AMS-100 - The next generation Magnetic Spectrometer in Space
Stefan Schael(Rheinisch Westfaelische Tech. Hoch. (DE))
The next generation magnetic spectrometer in space, AMS-100, is designed to have a geometrical acceptance of 100 m2 sr and to be operated for at least ten years at the Sun–Earth Lagrange Point 2. Compared to existing experiments, it will improve the sensitivity for the observation of new phenomena in cosmic rays, and in particular in cosmic antimatter, by at least a factor of 1000.
The magnet design is based on high temperature superconductor tapes, which allow the construction of a thin solenoid with a homogeneous magnetic field off 0.5 Tesla inside. The inner volume is instrumented with a silicon tracker that enables the magnetic spectrometer to separate protons from anti-protons up to energies of 70 TeV and a calorimeter system that is 70 radiation lengths deep, equivalent to four nuclear interaction lengths, which extends the energy reach for cosmic-ray nuclei up to the PeV scale, i.e. beyond the cosmic-ray knee. Covering most of the sky continuously, AMS-100 will detect high-energy gamma-rays in the calorimeter system and by pair conversion in the thin solenoid, reconstructed with excellent angular resolution in the silicon tracker.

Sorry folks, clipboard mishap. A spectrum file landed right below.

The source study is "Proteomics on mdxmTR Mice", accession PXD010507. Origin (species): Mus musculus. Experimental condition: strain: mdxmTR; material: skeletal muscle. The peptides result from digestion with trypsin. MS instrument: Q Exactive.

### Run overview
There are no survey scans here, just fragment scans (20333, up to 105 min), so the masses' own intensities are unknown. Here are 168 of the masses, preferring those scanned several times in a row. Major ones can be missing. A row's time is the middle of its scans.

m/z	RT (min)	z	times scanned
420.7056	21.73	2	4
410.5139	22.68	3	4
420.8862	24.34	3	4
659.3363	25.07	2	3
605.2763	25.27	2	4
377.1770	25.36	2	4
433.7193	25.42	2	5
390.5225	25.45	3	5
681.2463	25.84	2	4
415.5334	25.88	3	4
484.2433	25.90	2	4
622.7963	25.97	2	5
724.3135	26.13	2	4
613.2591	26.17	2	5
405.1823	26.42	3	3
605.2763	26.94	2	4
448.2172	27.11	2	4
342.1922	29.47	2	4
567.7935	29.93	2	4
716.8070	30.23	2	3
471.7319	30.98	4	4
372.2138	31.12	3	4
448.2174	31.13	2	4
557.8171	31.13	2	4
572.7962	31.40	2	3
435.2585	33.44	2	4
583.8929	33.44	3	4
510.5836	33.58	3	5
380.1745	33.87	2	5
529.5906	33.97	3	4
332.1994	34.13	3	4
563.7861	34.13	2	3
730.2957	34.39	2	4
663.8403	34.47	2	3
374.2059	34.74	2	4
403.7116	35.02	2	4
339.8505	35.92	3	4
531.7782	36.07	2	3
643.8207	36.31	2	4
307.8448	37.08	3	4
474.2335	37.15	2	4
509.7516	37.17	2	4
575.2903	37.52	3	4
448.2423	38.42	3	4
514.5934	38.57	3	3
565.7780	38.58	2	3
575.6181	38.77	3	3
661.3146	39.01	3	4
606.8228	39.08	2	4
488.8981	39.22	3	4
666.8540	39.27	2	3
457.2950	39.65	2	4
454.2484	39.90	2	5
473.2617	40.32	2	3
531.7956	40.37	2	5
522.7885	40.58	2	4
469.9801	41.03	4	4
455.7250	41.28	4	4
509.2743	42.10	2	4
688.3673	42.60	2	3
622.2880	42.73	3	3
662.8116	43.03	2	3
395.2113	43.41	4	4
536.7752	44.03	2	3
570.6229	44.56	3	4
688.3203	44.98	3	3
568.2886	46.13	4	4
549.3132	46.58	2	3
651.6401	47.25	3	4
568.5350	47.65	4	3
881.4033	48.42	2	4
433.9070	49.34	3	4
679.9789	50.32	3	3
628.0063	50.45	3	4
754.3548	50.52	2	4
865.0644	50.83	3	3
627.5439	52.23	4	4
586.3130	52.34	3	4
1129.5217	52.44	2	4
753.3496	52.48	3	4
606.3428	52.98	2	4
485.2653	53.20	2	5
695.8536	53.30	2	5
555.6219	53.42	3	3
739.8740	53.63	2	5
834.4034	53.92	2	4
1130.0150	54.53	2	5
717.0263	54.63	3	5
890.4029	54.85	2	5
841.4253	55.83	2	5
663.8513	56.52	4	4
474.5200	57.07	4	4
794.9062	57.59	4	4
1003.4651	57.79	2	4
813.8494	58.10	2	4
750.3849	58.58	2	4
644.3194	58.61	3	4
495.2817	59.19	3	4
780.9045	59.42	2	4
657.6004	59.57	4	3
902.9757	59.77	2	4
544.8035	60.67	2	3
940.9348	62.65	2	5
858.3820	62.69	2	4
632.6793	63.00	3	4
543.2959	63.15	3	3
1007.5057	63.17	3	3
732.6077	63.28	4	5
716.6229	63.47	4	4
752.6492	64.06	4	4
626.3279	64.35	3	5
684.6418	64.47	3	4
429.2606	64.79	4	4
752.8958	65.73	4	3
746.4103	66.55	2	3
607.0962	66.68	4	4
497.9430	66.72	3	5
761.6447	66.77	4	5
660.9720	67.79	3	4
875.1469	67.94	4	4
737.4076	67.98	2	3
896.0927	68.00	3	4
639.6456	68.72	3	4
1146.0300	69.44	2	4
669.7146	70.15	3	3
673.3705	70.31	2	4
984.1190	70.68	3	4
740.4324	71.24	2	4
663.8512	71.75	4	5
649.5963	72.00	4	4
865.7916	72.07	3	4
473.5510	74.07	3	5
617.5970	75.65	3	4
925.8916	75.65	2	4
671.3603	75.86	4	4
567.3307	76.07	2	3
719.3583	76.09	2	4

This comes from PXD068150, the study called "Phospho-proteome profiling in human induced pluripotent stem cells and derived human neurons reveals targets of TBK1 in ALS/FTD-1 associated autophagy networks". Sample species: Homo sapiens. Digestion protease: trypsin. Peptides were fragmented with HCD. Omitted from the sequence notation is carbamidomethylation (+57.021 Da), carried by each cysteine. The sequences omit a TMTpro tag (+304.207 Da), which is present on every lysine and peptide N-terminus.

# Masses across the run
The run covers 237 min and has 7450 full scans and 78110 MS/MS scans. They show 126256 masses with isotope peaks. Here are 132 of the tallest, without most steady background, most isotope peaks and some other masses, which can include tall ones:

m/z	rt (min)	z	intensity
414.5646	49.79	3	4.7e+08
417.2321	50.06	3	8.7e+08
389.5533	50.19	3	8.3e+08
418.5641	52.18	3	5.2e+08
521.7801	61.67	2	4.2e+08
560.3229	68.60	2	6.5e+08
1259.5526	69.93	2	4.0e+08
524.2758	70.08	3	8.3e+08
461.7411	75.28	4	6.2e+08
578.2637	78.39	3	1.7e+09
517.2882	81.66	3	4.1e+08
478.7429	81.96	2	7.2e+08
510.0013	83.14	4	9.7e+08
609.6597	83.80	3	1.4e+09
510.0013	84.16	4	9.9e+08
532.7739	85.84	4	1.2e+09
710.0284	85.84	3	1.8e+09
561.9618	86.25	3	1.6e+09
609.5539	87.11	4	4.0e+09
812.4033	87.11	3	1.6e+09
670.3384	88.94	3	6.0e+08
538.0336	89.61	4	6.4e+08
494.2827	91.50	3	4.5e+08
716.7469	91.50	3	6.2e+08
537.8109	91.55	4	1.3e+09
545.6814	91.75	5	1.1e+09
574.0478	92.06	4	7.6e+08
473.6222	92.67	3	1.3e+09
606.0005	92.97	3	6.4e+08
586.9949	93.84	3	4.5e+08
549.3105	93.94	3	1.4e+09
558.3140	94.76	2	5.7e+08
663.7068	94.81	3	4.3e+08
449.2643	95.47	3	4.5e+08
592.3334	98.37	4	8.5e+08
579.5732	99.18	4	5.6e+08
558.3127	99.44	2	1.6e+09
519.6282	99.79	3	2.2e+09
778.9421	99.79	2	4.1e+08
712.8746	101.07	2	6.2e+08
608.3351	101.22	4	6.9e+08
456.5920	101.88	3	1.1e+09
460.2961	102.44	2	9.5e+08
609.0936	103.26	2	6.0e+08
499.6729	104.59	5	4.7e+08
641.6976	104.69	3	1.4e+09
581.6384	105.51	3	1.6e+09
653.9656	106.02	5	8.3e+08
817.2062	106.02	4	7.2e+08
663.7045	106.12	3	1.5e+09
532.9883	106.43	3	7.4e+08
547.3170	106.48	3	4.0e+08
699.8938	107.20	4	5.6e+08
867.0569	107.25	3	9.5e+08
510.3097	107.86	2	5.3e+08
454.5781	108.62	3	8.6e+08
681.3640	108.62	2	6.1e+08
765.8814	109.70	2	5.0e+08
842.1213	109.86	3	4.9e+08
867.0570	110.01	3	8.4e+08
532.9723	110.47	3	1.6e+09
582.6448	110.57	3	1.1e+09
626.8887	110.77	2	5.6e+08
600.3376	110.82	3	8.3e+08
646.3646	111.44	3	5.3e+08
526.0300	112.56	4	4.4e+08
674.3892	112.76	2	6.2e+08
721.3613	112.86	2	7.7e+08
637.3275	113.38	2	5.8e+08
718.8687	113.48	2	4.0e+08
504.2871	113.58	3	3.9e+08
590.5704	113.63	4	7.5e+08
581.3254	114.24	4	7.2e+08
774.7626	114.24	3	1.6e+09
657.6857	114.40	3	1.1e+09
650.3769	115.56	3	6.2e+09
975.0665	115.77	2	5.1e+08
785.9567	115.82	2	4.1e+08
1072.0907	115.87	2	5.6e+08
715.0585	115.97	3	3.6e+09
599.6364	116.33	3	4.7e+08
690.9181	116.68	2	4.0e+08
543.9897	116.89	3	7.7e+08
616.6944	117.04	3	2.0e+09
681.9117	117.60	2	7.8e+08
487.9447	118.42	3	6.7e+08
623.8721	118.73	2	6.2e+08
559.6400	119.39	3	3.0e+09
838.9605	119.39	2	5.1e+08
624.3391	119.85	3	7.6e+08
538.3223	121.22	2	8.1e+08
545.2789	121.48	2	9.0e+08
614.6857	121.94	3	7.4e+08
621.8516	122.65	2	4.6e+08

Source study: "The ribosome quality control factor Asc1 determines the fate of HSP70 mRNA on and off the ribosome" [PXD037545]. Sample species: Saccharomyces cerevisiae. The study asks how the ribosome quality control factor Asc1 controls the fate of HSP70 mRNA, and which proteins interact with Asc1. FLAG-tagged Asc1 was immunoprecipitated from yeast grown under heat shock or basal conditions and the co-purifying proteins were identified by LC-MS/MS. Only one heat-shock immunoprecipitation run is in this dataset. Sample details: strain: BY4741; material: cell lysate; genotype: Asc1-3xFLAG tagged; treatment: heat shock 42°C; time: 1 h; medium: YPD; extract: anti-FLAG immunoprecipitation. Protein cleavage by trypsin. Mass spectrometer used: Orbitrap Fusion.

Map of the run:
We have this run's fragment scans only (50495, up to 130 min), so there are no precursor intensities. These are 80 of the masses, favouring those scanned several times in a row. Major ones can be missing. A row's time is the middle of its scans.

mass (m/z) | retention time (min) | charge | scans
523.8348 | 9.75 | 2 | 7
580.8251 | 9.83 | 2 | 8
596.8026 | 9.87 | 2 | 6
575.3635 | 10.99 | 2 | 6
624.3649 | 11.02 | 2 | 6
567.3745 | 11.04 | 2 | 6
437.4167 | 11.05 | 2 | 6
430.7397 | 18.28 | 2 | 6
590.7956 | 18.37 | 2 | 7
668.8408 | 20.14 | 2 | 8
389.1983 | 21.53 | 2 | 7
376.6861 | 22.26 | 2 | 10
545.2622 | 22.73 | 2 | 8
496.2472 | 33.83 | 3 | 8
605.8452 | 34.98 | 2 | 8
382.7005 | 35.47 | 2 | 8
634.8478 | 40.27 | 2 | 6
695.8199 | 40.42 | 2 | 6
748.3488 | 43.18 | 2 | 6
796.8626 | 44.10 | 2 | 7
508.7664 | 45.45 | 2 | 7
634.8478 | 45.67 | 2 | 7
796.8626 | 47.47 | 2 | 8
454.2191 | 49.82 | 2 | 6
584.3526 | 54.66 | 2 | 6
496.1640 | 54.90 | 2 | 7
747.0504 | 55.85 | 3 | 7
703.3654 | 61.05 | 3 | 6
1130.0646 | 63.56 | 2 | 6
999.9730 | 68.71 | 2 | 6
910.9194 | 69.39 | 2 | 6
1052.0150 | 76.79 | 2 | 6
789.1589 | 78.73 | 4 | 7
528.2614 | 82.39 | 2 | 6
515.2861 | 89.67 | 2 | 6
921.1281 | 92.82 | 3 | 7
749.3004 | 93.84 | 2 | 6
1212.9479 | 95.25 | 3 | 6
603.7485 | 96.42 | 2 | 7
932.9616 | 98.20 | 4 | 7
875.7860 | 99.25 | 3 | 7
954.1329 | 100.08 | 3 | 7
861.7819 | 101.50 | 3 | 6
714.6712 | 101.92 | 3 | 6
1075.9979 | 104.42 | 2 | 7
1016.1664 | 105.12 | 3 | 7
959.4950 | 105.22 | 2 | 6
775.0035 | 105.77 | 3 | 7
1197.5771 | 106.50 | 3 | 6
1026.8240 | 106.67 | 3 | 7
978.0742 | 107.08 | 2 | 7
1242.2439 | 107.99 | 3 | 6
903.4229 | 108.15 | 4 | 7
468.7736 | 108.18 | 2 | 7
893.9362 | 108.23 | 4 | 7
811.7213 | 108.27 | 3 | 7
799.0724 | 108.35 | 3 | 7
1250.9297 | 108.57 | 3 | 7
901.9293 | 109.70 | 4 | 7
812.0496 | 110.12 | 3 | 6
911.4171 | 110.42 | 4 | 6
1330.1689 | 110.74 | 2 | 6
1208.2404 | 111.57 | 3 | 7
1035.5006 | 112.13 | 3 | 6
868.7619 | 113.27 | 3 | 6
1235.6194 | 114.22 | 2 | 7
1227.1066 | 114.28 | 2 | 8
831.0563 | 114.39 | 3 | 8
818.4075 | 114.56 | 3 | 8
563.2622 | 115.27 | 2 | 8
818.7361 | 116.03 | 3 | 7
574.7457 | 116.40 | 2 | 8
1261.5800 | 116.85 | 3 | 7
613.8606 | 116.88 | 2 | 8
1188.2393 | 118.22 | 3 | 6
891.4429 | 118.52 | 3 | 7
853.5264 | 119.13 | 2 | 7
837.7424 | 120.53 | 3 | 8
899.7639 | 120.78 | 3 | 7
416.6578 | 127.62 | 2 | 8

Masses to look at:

Since the publication of the detector concept in 2019 a lot of progress has been made on the technical concept of the instrument which will be presented.